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Modern Marketers Drive Revenue & Retention Through Post-Sale Nurturing, Customer Communities

One of the best resources available to marketers today is a healthy list of engaged, happy customers. Research from Demand Gen Report shows that nearly two-thirds (65%) of B2B buyers will turn to peer review sites when selecting and evaluating new technology. Customer success is paramount to both maintaining current revenue streams and attracting new business.

5 B2B Brands That Show Us How Social Media Should Be Used

Progressive B2B brands are taking a note from the B2C playbook and meeting buyers on their preferred platforms, such as on podcasts, through videos and on social media. In fact, the number of buyers using social media to research potential solutions has grown from 20% in 2012 to 54% in 2018, according to the B2B Buyers Survey. Yet, research from the Content Marketing Institute shows that while 80% of B2B marketers have a social media strategy in place, only 32% have documented it.

A winning social media strategy must be documented and expansive. B2B companies should leverage a variety of social media platforms to not only promote their products, but also share relevant content, engage with customers, build brand awareness and more. Here are five B2B brands with a stellar social media presence we can all learn from:

MailChimp Mixes Eye-Catching Visuals & Humor On Instagram

MailChimp is an email marketing platform, but you wouldn’t necessarily know it by looking at their Instagram. The company’s Instagram page is a beautiful blend of bright colors, entertaining videos and a dash of humor — a winning combination that has landed MailChimp over 83,000 Instagram followers. Visit the page for yourself and see if you can resist hitting the follow button.


Slack Drives Customer Engagement, Service Via Twitter

Slack leverages Twitter as a two-way communication platform to engage with current and prospective customers. On most days, the Slack Twitter is awash with relevant videos, articles and more, and the Slack team is constantly responding to comments from other Twitter users. But on days where Slack is down, the company uses Twitter as an active platform to send out status updates and field individual questions and feedback from users. With Twitter, Slack can provide real-time customer support in an easily accessible and scalable way.


HubSpot Continues Post-Event Conversations Over Facebook 

The best brands don’t just have social media pages for their companies, but also their events. HubSpot is a shining example of Facebook use at its finest.

The company has created a separate Facebook page solely for its annual INBOUND event. Although the event takes place in early September, the company is dedicated to building a year-long, sustainable community around it. To do so, HubSpot created an INBOUND Studio page, where it posts video interviews, “dear attendee” tips, quotes and more on a regular basis. The posts help drive engagement long after the event has ended, as well as build excitement around the following year’s event.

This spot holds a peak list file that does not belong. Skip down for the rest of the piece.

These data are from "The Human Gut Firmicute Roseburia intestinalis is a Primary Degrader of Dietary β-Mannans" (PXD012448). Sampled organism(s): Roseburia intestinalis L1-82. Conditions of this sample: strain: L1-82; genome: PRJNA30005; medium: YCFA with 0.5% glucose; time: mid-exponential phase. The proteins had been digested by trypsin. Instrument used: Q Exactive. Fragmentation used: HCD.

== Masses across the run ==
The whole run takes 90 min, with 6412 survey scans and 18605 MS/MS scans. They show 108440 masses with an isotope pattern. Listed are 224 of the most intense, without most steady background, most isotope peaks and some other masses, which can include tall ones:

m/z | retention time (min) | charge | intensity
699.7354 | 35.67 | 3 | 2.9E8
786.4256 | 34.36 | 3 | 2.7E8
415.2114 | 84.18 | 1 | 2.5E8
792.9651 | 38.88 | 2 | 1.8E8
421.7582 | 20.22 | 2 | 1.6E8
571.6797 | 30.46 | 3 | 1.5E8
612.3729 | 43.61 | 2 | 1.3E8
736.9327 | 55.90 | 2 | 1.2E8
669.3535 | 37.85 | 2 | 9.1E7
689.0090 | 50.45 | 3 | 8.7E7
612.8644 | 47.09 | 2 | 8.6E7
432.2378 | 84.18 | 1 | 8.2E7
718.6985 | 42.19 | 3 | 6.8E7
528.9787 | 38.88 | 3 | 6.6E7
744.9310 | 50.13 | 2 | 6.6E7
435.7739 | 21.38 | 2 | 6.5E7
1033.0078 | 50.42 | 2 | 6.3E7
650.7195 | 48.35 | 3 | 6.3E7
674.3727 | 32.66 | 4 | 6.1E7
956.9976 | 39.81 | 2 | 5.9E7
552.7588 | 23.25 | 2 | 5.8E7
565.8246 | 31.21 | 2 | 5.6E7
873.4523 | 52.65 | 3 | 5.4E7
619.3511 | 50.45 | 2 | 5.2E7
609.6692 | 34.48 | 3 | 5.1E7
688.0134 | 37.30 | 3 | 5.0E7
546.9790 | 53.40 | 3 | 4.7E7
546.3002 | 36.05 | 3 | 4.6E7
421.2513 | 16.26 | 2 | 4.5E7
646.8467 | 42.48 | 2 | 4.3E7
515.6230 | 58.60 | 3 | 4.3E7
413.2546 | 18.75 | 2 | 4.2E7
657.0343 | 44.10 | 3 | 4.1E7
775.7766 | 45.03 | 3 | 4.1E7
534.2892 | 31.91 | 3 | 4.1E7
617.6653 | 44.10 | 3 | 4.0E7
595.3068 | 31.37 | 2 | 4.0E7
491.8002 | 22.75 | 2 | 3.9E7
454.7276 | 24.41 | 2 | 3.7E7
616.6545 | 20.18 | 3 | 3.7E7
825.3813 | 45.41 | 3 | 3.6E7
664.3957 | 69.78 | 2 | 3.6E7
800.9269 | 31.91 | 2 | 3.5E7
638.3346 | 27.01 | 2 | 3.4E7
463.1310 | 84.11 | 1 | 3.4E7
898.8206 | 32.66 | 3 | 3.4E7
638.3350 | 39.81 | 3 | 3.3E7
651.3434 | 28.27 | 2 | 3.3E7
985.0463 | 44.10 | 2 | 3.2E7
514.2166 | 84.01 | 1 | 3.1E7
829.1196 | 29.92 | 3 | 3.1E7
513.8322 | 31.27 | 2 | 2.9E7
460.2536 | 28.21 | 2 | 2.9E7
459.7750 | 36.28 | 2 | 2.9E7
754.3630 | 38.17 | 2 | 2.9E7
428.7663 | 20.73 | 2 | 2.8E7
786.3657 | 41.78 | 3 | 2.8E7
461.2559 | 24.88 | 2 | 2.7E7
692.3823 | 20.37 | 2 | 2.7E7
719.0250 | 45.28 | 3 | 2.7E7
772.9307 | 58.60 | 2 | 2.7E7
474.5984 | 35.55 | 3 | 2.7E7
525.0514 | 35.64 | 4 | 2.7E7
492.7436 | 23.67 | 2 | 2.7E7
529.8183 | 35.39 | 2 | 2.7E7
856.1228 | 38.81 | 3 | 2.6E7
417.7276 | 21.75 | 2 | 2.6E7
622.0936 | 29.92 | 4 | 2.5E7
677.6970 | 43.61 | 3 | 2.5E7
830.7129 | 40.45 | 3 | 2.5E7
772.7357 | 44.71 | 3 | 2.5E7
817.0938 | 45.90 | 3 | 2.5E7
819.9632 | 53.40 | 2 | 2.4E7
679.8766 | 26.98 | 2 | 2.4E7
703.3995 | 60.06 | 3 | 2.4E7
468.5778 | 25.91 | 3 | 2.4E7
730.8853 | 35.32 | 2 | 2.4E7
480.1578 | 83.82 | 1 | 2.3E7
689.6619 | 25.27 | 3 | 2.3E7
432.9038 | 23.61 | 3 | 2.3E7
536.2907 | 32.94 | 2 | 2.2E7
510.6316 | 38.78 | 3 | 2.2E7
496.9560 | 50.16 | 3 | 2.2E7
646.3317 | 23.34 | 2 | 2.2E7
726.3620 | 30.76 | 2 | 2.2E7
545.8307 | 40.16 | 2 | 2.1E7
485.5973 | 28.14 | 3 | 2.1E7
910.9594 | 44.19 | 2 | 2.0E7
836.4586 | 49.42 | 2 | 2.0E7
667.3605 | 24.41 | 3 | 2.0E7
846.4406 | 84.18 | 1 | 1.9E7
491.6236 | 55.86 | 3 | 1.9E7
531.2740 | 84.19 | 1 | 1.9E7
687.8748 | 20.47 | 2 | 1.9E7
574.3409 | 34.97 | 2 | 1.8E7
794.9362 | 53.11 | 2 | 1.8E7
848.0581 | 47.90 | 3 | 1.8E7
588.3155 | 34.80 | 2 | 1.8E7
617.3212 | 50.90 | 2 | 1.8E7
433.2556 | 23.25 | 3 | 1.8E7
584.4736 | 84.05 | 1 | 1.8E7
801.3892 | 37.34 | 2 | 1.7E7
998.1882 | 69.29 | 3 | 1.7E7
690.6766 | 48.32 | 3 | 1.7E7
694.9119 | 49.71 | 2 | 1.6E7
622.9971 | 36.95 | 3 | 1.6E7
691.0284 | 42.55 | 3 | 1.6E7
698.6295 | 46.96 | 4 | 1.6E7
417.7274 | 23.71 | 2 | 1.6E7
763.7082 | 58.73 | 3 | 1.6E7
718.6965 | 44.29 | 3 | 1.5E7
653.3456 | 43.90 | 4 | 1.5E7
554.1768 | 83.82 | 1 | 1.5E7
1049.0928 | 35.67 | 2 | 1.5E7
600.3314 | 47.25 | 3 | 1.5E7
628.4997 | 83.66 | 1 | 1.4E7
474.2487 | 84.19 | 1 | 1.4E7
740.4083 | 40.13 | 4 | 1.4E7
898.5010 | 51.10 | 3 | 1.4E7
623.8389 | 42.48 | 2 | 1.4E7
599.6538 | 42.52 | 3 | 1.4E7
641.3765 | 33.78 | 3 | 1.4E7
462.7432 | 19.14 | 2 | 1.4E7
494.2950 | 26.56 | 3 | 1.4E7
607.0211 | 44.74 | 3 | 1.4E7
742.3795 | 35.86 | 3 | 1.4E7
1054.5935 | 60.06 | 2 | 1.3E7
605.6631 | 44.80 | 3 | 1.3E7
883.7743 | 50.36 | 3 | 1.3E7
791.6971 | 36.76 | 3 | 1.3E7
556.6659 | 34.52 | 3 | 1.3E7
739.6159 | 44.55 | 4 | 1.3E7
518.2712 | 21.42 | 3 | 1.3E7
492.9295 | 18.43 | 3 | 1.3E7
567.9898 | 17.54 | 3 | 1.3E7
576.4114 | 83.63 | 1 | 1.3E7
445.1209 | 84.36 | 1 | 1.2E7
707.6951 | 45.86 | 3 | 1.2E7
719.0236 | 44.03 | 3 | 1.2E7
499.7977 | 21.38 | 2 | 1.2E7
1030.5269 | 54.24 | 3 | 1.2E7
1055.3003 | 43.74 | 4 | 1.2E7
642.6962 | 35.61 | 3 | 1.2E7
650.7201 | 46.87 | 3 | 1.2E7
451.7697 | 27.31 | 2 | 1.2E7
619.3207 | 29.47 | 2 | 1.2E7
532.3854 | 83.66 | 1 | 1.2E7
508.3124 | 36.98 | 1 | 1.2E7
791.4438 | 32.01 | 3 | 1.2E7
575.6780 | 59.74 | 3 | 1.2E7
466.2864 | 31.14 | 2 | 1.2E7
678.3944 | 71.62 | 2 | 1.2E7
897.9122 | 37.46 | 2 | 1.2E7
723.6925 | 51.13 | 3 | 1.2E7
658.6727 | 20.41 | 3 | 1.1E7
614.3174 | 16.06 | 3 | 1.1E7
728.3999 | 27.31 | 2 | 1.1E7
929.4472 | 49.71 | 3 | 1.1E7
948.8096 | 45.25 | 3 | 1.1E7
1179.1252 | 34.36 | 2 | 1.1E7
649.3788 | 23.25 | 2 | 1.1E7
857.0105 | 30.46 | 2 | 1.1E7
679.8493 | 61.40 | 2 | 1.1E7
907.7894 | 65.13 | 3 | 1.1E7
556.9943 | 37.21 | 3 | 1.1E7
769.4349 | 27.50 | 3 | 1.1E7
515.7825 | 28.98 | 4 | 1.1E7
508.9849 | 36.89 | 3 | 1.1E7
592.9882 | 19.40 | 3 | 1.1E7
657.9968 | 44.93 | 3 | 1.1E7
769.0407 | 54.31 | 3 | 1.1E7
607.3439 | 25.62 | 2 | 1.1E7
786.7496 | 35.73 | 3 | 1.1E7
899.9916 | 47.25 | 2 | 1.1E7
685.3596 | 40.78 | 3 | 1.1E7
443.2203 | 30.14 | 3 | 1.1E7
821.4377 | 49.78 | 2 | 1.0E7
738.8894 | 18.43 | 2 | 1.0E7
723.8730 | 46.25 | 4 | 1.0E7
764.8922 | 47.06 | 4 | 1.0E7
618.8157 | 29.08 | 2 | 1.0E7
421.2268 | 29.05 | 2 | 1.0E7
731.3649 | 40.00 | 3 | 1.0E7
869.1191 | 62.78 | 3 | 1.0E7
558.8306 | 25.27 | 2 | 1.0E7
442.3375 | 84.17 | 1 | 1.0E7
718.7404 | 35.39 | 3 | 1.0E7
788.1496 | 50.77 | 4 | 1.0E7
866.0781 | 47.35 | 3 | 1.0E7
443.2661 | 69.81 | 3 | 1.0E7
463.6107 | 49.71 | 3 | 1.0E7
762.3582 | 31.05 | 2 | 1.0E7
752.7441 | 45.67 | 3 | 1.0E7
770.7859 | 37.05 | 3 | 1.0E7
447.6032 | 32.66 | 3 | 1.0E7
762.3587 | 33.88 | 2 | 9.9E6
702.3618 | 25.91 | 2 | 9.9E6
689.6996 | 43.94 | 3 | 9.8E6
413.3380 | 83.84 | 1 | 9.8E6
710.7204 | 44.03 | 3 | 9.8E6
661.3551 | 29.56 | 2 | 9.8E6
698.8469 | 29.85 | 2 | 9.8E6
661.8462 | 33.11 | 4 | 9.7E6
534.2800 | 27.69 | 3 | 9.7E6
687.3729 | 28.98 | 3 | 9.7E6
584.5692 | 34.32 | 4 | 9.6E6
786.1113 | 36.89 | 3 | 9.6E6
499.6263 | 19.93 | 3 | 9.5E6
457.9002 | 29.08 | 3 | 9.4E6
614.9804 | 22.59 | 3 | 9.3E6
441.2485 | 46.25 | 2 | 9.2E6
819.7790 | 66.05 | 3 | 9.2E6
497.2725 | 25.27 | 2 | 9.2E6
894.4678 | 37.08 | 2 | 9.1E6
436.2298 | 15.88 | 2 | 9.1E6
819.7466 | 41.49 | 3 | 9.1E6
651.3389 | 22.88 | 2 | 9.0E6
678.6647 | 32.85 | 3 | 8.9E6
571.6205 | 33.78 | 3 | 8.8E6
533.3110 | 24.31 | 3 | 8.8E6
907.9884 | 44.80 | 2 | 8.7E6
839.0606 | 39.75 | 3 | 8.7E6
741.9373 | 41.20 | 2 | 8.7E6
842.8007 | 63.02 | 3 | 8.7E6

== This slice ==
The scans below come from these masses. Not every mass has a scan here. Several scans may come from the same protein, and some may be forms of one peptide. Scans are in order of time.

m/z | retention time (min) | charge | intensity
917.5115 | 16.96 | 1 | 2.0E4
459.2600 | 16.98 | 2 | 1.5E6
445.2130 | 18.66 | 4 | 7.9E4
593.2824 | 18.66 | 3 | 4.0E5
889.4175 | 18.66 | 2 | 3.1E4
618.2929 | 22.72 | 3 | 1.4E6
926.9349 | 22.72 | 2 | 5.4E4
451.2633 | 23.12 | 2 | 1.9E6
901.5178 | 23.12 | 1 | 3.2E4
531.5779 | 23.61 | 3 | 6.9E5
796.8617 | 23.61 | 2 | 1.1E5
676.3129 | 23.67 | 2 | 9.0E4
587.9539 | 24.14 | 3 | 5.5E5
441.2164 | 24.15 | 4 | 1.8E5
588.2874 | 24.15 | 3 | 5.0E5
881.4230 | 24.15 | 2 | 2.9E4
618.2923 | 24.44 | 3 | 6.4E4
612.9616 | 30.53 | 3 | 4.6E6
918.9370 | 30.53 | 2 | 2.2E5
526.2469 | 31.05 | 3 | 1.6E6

Oracle Humanizes B2B Marketing On LinkedIn

LinkedIn is repeatedly named the top social media platform to reach B2B buyers, and Oracle is a prime example of how to best leverage the site. The company is ranked 9th on LinkedIn’s top companies list and has amassed more than three million LinkedIn followers. Beyond just sharing content and relevant news, Oracle makes a point to connect with its followers and showcase the people behind the brand.

Earlier this month, the company opened up about losing 11 employees on 9/11. Then, in the wake of Hurricane Florence, Oracle posted a video of two employees who are delivering supplies and providing aid to those affected by the storm and urged its followers to join them in giving back. In doing so, Oracle humanizes its brand and creates a company image that people will want to support.


Adobe Fuels Instagram Feed With Customer Content

Instagram is quickly growing in popularity and is considered the number one platform for engagement. Nevertheless, you’ll be hard-pressed to find many B2B brands using the platform, let alone posting content on a regular basis.

Adobe, which recently acquired Marketo, has a notable Instagram presence on par with MailChimp. The Adobe Instagram feed looks like something straight out of Pinterest, with breathtaking travel photos, inspirational quotes and quirky designs. But don’t be fooled by the professional-looking photos, as they are often created by Adobe users themselves. By crowdsourcing user photos, Adobe always has a steady stream of content available and can showcase the power of its products over social media.


  • Published in Blog

Podcast: HubSpot’s Scott Brinker Discusses Traversing The SaaS Explosion With Efficient Partner Ecosystems

In a quick interview at INBOUND 2018, hosted by HubSpot earlier this September in Boston, Demand Gen Report’s Brian Anderson sat down with Scott Brinker, HubSpot’s VP of Platform Ecosystem. Brinker is also notoriously known for mapping out the martech landscape on the Chief Marketing Technologist blog.